Actor and filmmaker Frank Mosley is set to have a great 2013. In addition to his own projects, he appears in two films at Sundance, Shane Carruth's follow-up to Primer (2004), Upstream Color, and David Lowery's Ain't Them Bodies Saints.

The Dallas Filmmakers Heading to Sundance: Frank Mosley

Seven filmmakers from Dallas are bringing films to this year’s Sundance Film Festival, which kicks-off on January 17. We caught up with them, and over the next week, we’ll share their thoughts on their movies, filmmaking, and Dallas. Click here for all the profiles in the series.

Actor and filmmaker Frank Mosley is set to have a great 2013. After completing his 2009 feature, Hold, he is finishing up his second feature film, Her Wilderness, an “elliptical” narrative about a child’s wanderings in the wake of his parent’s affair. A prolific actor, Mosley has parts in two of this year’s local Sundance films, Shane Carruth’s much-anticipated, eight-years-in-the-making follow-up to Primer (2004), Upstream Color, and David Lowery’s Ain’t Them Bodies Saints.

Name: Frank Mosley

Age: 29

Films: Ain’t Them Bodies Saints (Actor: “Lt. Carson”), Upstream Color (Actor: “Husband”)

How did you become involved with the production of these two films?

Upstream Color came about as mysteriously as the film itself. I got an email from a friend of mine, who was the A.D. on the project and who nudged me into auditioning because apparently Shane and his producing team had been looking to fill this small, but pivotal role for a while. I didn’t even know Shane had been working on another film. Somehow my name had come up, and they had already taken the time to investigate my previous work and research me, which was quite surprising. I remember being impressed by Primer back in college, and being a huge fan of low-fi sci-fi, I decided to audition. It’s one of the best decisions I could’ve made. Not 48 hours later, I was driving into Dallas from Austin on a crisp New Year’s Day to shoot my first scene with very elliptical, minimalist dialogue scenes that made it all the more exciting because I didn’t even have the whole story to this thing. And without giving anything away about the plot, it ended up being one of the most interesting acting experiences I’d had in a while. So I consider myself extremely lucky and privileged to be a part of such a beautiful project with such amazing people.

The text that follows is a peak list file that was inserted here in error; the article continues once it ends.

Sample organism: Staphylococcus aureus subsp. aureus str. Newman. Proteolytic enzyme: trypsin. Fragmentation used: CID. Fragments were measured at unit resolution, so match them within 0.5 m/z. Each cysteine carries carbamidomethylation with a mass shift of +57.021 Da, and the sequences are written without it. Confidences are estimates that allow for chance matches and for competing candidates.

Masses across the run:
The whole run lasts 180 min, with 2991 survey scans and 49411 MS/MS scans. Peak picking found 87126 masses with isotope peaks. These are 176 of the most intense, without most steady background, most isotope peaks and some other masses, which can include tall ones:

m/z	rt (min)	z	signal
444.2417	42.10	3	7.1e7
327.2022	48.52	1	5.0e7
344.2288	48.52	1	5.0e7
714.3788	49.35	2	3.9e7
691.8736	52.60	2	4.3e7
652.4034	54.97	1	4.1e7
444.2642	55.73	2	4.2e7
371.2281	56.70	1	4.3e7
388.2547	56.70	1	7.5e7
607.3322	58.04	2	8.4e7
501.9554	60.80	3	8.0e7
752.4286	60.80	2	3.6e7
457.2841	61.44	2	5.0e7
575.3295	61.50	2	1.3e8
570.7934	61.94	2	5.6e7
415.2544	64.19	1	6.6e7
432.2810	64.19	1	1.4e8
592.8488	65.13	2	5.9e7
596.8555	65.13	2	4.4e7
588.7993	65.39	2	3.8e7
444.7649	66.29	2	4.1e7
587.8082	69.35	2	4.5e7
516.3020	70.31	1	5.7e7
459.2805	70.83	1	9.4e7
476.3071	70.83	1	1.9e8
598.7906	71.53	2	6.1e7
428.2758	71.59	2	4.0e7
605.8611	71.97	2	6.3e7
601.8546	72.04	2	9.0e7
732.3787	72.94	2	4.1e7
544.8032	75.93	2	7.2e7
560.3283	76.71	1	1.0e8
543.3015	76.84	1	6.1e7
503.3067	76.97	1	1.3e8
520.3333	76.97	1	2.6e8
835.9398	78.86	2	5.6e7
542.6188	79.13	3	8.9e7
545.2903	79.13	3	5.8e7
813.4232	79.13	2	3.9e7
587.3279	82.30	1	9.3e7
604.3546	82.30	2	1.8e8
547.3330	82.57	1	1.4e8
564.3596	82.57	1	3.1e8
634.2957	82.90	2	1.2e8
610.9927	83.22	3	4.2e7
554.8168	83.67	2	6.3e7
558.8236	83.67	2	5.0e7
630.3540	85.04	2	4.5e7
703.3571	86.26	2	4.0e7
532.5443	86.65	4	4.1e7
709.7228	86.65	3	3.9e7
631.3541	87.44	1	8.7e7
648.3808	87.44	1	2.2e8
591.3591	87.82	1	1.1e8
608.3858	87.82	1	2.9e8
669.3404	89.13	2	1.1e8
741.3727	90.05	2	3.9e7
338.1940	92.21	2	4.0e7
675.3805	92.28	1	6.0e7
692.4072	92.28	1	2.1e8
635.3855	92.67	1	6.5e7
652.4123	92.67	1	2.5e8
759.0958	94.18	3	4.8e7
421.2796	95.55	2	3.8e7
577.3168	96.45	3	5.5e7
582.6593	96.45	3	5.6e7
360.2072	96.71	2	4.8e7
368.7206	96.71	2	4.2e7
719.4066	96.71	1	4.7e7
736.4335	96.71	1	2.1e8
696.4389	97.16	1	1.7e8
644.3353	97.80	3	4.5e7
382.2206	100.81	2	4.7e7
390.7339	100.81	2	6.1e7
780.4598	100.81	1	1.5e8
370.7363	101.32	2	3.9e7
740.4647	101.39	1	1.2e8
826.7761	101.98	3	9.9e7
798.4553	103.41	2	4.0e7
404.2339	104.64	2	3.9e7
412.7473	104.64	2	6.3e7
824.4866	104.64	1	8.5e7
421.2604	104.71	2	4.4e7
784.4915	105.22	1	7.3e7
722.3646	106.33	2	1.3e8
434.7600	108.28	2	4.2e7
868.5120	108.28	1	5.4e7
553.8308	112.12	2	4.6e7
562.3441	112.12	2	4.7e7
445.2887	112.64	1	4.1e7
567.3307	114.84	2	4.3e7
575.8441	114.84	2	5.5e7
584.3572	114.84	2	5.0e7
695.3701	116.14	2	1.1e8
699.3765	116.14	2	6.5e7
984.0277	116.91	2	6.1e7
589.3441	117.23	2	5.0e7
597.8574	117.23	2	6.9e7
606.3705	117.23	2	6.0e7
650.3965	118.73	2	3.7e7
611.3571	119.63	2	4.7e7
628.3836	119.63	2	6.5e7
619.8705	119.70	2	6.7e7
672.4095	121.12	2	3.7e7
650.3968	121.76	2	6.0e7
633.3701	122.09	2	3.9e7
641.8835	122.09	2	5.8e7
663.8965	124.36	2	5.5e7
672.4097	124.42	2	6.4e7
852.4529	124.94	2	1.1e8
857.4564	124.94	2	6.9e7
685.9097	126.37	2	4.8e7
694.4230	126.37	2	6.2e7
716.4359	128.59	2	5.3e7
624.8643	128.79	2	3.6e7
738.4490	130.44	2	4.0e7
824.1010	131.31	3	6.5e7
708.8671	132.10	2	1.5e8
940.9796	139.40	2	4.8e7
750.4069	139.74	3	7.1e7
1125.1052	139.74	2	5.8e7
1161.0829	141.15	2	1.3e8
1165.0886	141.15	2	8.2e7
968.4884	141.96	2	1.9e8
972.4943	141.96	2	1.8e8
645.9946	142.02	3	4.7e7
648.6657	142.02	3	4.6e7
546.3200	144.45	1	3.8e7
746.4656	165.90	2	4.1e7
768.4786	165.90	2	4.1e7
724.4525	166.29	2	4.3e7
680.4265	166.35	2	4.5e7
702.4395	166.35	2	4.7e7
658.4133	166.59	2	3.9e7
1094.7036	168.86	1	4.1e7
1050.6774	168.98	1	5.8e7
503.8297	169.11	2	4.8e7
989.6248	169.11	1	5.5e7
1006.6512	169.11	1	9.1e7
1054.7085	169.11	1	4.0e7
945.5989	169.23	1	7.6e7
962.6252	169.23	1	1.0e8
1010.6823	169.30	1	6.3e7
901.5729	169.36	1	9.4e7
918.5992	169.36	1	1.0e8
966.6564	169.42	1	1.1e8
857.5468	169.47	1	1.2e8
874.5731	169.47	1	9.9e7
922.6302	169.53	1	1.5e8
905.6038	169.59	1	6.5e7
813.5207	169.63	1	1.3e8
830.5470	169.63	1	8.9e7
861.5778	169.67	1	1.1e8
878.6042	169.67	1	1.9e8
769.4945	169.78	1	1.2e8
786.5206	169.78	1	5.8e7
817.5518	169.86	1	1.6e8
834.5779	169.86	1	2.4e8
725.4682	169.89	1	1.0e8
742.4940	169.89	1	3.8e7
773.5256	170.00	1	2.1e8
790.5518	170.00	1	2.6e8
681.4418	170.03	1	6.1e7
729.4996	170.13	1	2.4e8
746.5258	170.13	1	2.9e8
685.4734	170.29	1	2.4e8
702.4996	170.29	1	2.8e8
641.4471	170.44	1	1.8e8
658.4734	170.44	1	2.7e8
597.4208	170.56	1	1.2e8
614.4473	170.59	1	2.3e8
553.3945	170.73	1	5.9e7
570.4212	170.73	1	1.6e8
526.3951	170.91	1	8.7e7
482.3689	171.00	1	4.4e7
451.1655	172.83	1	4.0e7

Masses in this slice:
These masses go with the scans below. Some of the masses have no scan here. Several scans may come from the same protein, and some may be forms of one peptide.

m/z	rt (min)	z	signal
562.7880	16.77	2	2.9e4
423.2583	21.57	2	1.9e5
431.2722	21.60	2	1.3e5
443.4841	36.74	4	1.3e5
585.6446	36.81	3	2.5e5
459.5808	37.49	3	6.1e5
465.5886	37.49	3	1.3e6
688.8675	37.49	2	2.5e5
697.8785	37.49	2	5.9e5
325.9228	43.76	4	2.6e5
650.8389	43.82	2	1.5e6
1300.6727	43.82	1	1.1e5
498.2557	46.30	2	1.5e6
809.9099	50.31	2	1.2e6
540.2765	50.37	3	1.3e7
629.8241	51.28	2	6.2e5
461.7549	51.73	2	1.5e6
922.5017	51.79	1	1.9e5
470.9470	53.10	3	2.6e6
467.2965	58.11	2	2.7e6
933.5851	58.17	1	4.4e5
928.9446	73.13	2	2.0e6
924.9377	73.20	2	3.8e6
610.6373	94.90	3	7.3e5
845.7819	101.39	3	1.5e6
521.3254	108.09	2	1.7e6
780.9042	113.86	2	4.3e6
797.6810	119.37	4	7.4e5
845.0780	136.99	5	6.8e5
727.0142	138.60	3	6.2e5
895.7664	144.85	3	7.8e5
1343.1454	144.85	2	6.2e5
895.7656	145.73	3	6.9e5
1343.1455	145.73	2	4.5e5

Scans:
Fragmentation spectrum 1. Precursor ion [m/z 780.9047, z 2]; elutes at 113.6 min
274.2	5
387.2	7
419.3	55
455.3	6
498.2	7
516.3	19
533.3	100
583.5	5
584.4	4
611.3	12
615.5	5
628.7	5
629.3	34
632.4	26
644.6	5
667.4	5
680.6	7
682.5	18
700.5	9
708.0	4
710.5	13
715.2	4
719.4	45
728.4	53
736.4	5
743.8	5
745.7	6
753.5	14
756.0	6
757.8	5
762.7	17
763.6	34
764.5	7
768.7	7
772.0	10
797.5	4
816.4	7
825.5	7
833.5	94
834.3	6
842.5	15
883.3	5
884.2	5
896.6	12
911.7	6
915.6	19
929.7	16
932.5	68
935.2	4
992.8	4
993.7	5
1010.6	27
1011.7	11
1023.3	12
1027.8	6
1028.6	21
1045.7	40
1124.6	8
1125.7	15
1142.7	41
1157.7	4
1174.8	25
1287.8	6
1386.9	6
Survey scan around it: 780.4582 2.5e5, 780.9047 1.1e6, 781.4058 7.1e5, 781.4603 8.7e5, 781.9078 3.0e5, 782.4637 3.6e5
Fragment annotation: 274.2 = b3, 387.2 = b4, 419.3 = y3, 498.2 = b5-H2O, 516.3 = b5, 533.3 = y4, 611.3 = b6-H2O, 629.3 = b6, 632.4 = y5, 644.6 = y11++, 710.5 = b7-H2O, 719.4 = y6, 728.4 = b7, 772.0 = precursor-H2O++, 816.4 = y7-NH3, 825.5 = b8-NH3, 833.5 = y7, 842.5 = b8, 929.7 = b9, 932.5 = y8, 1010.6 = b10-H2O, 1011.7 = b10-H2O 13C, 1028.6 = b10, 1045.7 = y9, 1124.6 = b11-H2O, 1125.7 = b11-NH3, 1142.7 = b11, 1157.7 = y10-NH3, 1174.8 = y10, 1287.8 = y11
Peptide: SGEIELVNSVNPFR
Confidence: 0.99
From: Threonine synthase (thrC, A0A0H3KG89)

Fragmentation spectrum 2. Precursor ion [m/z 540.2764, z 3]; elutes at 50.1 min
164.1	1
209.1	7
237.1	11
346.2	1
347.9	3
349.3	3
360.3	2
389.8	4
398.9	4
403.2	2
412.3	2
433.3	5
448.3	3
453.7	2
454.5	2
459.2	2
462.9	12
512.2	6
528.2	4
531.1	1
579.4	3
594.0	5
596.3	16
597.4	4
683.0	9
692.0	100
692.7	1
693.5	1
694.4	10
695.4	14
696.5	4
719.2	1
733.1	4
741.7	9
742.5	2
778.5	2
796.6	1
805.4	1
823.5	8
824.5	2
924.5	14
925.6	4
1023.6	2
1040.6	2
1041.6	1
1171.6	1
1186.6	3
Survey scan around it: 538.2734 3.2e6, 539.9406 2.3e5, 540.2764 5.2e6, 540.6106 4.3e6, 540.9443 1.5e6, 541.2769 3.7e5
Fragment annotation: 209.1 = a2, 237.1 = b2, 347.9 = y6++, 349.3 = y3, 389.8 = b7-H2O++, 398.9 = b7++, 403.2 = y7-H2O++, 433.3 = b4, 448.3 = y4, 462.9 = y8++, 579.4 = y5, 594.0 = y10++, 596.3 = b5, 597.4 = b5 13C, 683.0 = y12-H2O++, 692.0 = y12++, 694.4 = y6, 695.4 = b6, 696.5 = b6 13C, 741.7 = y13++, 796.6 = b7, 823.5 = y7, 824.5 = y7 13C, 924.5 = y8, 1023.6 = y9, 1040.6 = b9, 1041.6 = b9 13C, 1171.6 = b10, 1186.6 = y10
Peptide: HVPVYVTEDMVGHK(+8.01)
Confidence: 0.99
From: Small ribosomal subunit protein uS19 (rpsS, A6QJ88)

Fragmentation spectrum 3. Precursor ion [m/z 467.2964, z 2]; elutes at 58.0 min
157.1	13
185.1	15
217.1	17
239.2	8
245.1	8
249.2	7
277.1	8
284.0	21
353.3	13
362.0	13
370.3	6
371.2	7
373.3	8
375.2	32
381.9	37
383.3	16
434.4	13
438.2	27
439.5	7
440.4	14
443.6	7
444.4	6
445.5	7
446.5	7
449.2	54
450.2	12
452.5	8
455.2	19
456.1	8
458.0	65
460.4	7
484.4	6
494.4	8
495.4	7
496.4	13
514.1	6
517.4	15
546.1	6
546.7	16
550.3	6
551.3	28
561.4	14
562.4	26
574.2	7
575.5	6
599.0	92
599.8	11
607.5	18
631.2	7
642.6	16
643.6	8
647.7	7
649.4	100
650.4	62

As for Ain’t Them Bodies Saints, I’m only in the movie very briefly, and it was a blast. I’ve been collaborating on films with David Lowery and James Johnston for almost ten years, so it was great to watch your buddies do such a huge movie. And nice of them to throw me into a shootout scene as a mustached cop, which, I think, just might have fulfilled the yearning eight year old boy fantasy in me I’d had for so long. Plus, they put me next to Ben Foster. That can’t hurt.

There are a lot of Dallas filmmakers in or with films at Sundance this year. Does this say anything about the state of filmmaking in Dallas?

I think it says that Dallas has been doing the right thing, and that it needs to continue to do that. I don’t think it means Dallas is getting better, per se, because I’ve always advocated that Dallas has always had these amazing, talented people that were just under the radar of L.A. and just under the shadow of Austin. It’s about damn time that Dallas is getting some recognition all at the same time at the most well-known festival in the country. If anything, it might hint at, too, that many of these filmmakers, through longevity alone, have finally started bonding together more frequently to make films. I think that’s the key that was missing here. Austin always had quite the elaborate, “7 degrees” web of actors and filmmakers, and now, I think this is the year that’s showing off the interconnectedness of DFW.

Are there any advantages to being a Dallas-based filmmaker/actor?